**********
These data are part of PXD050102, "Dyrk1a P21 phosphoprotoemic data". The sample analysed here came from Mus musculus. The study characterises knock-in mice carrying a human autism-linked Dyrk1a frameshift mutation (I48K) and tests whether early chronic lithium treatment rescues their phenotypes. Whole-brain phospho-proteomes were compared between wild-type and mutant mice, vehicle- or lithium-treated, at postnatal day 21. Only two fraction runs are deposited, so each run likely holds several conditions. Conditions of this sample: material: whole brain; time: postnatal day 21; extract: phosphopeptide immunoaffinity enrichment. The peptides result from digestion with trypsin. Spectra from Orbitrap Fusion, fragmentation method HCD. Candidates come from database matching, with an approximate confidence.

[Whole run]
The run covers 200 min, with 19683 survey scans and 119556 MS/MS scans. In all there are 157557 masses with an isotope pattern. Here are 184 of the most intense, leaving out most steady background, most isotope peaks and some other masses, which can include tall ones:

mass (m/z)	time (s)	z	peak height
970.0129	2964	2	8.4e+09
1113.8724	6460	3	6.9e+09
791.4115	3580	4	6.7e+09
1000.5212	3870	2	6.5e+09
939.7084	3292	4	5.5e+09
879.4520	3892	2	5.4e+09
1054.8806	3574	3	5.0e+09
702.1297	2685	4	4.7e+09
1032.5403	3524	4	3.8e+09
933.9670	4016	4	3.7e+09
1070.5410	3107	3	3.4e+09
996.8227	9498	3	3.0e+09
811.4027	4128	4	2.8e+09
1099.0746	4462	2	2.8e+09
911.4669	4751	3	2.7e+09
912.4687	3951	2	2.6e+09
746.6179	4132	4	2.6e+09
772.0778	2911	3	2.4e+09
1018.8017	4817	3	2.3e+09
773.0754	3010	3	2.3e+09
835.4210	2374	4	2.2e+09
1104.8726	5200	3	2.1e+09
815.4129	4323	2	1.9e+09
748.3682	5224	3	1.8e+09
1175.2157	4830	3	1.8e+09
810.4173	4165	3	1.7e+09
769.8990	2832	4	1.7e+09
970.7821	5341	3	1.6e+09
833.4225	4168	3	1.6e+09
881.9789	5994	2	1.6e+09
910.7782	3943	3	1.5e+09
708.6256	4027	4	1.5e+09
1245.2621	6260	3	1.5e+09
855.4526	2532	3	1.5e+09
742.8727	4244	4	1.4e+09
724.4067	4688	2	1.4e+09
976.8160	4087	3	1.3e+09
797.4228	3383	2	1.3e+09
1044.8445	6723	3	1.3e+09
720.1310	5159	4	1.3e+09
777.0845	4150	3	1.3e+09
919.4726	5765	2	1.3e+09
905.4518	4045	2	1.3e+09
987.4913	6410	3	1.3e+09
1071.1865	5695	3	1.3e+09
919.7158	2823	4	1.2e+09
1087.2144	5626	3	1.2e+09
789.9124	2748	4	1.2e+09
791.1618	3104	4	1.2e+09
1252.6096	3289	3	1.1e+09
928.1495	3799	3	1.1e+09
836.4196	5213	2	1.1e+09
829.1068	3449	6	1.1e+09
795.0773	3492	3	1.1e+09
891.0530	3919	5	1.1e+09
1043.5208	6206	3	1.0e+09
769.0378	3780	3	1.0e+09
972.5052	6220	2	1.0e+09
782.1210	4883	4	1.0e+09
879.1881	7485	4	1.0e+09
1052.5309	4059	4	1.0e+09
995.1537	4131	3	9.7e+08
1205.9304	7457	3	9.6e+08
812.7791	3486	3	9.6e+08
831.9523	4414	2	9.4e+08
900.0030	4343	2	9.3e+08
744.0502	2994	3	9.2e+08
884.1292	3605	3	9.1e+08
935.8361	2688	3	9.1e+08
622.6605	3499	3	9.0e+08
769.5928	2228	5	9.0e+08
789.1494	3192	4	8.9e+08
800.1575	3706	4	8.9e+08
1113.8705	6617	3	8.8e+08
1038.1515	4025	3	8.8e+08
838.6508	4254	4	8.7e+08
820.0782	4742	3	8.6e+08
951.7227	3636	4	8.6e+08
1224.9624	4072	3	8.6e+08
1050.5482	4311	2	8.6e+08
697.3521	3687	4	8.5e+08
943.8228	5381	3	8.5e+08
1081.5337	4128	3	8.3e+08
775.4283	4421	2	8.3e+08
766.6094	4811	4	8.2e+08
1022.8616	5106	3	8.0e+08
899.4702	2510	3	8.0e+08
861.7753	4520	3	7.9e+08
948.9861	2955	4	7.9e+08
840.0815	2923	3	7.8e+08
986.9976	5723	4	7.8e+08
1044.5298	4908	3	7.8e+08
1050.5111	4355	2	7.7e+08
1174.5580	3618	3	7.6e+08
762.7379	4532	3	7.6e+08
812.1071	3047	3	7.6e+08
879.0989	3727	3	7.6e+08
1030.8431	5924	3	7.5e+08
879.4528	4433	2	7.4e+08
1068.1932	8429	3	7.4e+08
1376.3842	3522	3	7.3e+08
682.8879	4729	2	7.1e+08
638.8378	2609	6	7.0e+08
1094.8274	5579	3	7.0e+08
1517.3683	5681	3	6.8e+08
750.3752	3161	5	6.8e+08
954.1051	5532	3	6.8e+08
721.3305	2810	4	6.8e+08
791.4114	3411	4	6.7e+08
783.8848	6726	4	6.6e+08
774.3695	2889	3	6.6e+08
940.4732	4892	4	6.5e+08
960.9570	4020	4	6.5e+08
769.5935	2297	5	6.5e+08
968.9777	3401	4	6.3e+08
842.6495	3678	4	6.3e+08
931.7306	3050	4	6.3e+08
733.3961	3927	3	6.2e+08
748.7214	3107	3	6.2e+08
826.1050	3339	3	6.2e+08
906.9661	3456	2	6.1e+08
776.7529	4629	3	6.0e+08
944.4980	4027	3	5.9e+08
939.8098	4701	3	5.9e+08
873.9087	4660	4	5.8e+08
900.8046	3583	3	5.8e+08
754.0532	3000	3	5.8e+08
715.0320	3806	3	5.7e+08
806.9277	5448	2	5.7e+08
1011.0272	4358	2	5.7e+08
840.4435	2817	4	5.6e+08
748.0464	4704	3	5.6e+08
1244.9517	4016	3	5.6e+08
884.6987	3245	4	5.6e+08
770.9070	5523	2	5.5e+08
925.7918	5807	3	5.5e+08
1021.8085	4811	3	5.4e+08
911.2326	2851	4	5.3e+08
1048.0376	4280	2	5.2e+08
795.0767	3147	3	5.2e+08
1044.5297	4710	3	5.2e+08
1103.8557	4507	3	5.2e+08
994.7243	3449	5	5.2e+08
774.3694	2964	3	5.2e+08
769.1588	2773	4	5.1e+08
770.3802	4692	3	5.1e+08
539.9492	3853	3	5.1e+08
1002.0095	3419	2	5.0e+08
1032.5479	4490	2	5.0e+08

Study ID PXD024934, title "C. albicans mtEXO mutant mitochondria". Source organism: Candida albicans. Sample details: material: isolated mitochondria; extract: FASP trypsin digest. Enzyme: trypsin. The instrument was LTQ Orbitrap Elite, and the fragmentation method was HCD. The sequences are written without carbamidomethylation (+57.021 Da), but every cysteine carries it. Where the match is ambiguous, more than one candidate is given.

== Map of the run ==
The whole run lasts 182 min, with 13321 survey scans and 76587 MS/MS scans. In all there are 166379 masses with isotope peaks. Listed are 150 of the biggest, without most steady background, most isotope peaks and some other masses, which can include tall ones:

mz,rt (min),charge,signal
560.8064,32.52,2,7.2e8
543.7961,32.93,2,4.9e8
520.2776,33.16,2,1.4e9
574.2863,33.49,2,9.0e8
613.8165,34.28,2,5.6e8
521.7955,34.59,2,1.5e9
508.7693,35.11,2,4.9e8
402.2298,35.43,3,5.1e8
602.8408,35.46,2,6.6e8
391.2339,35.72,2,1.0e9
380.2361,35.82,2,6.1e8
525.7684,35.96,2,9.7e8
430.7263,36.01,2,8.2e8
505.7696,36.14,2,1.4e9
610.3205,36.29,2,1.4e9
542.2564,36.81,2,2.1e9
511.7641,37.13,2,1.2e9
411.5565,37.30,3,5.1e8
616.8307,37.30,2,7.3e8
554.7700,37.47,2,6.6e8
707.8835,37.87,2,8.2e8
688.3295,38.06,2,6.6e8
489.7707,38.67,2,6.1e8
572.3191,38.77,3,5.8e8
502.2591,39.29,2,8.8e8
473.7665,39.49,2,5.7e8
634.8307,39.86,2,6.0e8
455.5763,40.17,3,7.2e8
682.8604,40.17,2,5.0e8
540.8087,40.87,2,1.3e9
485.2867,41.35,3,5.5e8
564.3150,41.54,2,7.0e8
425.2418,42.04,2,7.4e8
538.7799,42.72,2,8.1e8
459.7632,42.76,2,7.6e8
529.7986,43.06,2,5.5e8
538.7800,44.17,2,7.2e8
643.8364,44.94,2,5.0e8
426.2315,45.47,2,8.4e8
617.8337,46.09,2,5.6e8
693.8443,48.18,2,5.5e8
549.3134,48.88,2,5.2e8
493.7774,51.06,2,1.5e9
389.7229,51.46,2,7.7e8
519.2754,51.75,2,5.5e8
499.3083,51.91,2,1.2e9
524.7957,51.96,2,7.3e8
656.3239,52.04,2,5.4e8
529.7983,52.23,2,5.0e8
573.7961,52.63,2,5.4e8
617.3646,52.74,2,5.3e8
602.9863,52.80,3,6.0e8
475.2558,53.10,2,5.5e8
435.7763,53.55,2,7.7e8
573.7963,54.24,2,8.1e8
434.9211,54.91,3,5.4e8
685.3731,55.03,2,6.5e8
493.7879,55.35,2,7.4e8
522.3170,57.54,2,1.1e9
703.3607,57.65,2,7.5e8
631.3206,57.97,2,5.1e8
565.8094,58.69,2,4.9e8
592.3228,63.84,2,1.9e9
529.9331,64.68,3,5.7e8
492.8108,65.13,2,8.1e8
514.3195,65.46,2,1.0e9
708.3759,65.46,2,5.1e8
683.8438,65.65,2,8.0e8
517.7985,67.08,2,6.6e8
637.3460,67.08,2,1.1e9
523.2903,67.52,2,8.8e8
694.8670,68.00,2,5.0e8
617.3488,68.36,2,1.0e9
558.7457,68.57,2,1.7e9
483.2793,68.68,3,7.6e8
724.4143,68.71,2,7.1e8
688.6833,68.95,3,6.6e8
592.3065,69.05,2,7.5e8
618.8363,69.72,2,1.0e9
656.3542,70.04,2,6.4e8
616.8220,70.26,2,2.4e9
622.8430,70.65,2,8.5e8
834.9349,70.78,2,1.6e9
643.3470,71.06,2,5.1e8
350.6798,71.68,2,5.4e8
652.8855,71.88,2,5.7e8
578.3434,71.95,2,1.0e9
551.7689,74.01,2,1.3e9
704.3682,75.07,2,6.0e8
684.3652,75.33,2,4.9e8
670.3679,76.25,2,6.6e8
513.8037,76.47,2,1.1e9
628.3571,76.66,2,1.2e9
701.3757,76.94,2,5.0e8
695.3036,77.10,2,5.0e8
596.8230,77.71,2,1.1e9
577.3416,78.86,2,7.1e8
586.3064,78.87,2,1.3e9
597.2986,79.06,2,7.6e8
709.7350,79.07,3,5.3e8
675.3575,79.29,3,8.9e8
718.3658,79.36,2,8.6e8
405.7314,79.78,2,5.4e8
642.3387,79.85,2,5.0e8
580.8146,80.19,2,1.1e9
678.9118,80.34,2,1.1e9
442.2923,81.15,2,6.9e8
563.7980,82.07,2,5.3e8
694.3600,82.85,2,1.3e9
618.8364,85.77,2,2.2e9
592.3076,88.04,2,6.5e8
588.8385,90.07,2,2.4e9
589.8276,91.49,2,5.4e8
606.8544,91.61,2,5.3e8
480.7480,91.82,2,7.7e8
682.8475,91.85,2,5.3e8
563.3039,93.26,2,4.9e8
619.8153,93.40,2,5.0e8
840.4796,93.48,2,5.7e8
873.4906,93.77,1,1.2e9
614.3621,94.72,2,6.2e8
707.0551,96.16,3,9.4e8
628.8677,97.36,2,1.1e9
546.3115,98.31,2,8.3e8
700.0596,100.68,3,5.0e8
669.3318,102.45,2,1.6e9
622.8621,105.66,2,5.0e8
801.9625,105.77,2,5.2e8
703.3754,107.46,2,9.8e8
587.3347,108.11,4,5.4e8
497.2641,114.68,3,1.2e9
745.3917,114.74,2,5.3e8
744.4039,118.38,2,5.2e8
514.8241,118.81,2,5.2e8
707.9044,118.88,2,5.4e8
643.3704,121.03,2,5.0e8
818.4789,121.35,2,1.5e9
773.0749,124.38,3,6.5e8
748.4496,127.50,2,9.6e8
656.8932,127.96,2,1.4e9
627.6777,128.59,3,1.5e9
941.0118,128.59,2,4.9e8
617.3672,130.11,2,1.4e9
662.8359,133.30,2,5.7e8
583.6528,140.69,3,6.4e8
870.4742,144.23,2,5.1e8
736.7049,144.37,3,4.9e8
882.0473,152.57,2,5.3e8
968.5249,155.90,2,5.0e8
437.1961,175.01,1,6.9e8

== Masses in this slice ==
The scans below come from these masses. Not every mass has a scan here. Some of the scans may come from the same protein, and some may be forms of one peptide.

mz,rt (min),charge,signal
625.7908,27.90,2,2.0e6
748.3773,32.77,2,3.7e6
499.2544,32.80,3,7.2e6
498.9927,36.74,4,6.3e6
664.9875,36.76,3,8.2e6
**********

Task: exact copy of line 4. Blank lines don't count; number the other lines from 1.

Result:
mass (m/z)	time (s)	z	peak height